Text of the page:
In 1954 Isaac Deutscher, Trotsky’s biographer, wrote that he had ‘of course’ abandoned his life-long anti-Zionism. It seemed obvious to him that the world had changed, in Auschwitz and on the battlefield. European Jews had been murdered; the remnants had forged a new nation in Palestine, which Deutscher regarded as a ‘historic necessity’, a ‘raft state.’ Now the key questions changed. It was no longer relevant to ask whether Zionism was a winning strategy against antisemitism; the question was how would the Jewish state reach a peace with its neighbours and how it would negotiate the contradiction between its Jewishness and its democracy?
The political meaning of the term ‘anti-Zionism’ couldn’t be more different after 1948 from its meaning before 1939, yet so often people who consider themselves to be Marxists are more concerned with the continuity of form than with the break in content. Before 1939 anti-Zionism was a position in debates amongst Jewish opponents of antisemitism. After 1948 it became a programme for the destruction of an actually existing nation state. [Emphasis added–R.S.]
The conflation of ‘rebels against Zion[ism]’ with rebels against Israel goes unexplored. Often, in fact, the dogged use of the term ‘Zionism’ by anti-Zionists functions to mask the conflation itself and to deny that significant material changes had occurred. One could confront the reality; that history had forged a Hebrew speaking Jewish nation on the Eastern shores of the Mediterranean, or one could deny it. One could come to terms with the world as it existed and start one’s analysis from there, or one could cling onto the hope that the film of history could be unwound, and Israel could somehow be made to disappear. To call Israelis ‘The Zionists’ is to cast them as a political movement rather than as citizens of an existing state; and a political movement can be right or wrong, can be supported or opposed while a nation state can only be recognised as a reality. And if ‘the Zionists’ are characterised as essentially ‘racist’ or ‘apartheid’ or ‘Nazi’, then Israeli Jews can be treated, once again, as exceptional to the human community.   . . .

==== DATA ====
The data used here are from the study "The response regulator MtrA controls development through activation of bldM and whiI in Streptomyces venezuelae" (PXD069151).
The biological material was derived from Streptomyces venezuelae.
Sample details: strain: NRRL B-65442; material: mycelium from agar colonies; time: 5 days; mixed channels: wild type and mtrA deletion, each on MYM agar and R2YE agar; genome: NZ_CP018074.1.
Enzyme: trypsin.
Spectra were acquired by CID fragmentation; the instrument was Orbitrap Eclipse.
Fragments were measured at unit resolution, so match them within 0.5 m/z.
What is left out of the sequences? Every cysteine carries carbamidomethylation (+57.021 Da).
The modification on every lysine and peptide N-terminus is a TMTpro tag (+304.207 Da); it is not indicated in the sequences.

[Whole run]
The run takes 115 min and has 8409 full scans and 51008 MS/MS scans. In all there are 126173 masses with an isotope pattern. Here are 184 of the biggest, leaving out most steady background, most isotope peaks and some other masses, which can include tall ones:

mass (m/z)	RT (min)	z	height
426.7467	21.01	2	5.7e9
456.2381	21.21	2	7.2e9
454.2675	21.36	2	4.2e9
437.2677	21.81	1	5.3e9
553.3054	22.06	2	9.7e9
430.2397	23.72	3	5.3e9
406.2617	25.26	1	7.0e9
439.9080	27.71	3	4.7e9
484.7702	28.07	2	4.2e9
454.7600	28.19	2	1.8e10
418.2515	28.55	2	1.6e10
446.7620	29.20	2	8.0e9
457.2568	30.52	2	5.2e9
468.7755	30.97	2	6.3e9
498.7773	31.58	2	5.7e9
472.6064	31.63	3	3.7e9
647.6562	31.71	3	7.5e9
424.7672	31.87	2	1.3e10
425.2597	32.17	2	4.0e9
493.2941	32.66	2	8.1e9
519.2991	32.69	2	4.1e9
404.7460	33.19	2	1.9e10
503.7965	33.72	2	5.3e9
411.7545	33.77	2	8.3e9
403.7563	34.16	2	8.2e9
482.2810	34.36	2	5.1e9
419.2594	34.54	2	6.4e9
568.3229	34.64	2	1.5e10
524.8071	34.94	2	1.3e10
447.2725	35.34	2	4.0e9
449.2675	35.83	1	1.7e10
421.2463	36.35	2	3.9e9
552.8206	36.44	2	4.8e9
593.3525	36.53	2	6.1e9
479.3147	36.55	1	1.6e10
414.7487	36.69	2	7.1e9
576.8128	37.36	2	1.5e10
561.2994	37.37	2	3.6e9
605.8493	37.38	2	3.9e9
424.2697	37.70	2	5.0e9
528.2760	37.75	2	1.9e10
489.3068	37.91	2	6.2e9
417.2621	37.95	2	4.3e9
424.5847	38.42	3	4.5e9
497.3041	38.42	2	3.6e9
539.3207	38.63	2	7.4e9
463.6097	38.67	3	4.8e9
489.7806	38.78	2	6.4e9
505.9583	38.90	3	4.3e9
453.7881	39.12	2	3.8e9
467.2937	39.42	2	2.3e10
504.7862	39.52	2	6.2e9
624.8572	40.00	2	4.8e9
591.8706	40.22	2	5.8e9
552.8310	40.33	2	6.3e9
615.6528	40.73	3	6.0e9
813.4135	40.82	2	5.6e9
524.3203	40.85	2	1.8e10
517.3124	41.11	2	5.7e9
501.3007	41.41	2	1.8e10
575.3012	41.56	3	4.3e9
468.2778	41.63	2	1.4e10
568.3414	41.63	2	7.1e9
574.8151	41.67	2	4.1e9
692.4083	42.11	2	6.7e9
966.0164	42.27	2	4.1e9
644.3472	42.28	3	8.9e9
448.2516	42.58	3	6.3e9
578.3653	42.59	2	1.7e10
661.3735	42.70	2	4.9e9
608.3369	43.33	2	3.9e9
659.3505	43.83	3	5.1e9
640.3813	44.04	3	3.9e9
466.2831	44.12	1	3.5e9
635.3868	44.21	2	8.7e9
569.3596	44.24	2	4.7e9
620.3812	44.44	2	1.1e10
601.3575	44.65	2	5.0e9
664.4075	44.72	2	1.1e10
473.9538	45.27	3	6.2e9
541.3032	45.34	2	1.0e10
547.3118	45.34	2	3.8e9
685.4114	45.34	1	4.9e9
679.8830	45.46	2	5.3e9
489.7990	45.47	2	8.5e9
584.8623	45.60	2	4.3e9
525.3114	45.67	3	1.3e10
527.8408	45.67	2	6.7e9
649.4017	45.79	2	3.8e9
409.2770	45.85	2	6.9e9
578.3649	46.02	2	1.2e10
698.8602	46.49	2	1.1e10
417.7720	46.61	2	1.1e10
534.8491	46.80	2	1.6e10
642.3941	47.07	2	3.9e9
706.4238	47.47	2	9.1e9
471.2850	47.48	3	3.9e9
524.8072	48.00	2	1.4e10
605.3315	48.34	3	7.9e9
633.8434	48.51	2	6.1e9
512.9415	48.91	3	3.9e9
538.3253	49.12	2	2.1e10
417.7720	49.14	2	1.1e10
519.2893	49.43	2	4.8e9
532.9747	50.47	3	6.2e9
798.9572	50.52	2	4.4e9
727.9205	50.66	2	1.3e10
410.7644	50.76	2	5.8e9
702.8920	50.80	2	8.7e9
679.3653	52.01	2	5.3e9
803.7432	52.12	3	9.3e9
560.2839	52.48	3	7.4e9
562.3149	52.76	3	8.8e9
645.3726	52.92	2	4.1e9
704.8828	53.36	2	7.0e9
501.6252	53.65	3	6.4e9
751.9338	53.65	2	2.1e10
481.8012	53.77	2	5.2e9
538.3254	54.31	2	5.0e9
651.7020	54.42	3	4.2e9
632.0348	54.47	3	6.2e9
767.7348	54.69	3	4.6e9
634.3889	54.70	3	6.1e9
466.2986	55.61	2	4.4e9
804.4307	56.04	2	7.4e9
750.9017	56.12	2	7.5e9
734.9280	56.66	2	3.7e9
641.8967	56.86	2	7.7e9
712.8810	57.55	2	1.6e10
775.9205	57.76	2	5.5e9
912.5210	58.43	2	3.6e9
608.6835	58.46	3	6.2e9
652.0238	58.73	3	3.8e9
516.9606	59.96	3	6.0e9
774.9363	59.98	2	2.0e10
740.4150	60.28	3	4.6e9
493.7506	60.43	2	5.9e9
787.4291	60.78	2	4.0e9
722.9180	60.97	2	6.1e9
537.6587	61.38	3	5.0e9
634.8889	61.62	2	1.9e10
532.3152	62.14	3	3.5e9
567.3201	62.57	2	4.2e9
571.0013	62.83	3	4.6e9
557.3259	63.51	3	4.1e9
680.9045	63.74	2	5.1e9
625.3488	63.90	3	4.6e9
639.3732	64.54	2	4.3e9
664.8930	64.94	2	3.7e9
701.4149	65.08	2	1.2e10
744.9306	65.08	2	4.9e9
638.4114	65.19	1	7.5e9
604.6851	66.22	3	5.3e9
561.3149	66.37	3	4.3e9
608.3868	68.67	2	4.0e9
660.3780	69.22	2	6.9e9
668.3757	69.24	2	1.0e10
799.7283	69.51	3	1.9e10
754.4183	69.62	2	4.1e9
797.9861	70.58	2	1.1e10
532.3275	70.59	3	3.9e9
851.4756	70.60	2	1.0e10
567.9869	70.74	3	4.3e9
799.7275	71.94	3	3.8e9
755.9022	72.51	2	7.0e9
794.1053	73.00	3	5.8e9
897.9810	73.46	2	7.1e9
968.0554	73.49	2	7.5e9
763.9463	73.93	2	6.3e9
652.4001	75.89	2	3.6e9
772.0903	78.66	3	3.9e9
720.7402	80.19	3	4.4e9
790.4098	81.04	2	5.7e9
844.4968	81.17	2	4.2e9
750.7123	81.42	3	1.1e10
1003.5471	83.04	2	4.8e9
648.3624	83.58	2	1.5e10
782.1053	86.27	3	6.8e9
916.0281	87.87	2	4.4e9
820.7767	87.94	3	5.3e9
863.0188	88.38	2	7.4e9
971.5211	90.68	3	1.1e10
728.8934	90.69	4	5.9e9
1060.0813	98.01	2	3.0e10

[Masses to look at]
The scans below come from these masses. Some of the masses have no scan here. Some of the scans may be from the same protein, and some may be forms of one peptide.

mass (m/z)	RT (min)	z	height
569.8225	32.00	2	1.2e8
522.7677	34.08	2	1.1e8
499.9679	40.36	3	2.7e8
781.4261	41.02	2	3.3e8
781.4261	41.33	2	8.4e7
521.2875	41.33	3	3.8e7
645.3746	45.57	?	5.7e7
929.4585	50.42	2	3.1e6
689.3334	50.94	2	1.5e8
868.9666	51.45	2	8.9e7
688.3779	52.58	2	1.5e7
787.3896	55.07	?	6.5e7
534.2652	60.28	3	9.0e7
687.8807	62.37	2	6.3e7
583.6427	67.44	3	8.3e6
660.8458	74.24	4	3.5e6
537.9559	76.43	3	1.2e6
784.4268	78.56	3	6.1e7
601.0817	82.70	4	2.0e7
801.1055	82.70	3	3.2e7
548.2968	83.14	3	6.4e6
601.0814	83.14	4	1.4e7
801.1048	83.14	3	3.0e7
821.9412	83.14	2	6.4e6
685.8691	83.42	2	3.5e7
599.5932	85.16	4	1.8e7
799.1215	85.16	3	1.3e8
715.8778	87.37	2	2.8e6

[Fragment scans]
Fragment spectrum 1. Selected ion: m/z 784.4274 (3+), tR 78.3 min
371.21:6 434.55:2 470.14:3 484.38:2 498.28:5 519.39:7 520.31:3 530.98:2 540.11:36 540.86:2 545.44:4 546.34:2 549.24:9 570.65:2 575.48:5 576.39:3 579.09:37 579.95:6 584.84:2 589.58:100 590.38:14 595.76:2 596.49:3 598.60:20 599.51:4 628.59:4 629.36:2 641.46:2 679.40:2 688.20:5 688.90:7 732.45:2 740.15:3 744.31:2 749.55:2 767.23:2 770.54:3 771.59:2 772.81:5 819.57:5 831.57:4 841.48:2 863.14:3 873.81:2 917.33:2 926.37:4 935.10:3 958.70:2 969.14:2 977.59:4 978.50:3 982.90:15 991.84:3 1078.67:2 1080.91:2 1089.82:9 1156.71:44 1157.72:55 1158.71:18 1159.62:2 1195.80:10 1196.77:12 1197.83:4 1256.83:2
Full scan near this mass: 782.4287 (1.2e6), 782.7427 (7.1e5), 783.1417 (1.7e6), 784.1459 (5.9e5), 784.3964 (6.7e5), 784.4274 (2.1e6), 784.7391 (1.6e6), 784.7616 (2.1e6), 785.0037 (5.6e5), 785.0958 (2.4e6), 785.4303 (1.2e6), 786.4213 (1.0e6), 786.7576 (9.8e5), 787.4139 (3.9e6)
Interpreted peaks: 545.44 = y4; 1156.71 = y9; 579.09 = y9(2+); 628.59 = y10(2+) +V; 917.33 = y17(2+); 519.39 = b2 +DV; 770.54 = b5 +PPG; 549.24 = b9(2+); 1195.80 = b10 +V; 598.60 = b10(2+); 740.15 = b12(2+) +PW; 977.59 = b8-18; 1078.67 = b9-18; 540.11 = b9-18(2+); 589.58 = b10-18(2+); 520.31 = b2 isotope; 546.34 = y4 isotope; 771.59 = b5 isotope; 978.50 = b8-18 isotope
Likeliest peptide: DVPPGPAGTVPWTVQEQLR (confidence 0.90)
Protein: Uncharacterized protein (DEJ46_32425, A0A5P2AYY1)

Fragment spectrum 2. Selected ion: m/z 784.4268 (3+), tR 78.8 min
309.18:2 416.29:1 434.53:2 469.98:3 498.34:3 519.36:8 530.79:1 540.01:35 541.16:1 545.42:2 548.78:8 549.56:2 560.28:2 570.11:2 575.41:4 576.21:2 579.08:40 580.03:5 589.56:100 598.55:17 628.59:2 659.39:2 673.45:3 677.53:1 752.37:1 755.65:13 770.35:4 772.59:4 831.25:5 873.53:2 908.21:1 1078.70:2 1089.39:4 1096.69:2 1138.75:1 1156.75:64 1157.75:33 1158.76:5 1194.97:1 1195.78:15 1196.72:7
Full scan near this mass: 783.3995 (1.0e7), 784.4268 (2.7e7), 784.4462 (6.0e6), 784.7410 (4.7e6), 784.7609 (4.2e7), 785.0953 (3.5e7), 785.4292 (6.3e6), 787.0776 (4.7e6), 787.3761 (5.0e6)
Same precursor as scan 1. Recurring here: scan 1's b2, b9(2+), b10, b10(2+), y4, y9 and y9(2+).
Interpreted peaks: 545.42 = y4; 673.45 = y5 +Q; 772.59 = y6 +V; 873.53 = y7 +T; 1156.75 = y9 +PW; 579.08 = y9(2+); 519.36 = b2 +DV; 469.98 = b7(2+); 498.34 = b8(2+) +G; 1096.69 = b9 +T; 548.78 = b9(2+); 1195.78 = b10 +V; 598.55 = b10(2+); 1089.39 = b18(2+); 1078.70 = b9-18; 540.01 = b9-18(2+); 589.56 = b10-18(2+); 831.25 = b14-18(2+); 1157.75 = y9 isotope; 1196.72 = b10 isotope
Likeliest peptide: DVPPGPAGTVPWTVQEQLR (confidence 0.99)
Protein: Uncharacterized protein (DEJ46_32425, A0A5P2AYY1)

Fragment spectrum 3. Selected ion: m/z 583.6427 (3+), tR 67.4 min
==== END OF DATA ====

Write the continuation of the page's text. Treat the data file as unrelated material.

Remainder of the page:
One can also click here — On Studies on Jewish left anti-Zionism – David Hirsh — for the entire article.
By | 2014-02-04T14:42:00-05:00 February 4th, 2014|Blog|1 Comment

One Comment

  1. Anonymous February 14, 2014 at 9:32 pm - Reply

    Hirsh’s closing lines seem to rule out dealing w/ reality: Israel is increasingly racist and is effectively instituting apartheid-like practices. Neither means Zionism is inherently racist, only that Israel has in many ways abandoned Zionism while claiming to fulfill it. Also, Israel itself tragically puts into question its future existence. Since it wants to be Jewish-majority, the near annexation of the W. Bank raises the question of how the one state being created will operate. Can it remain democratic AND majority-Jewish? Also, Israel is a state w/ no eastern border (its longest side)and even the rightists argue among themselves re the Palestinian neighborhoods beyond the separation barrier, as to which E. Jerusalem neighborhoods are or are not part of Jerusalem. And, of course, the meaning of “Jewish State” that Bibi insists on is wholly unagreed theologically, legally and culturally in Israel as well as the Diaspora. Israel leaves all this indeterminate so you don’t ipso facto have to be bigoted to question just what is Israel and can/will it survive.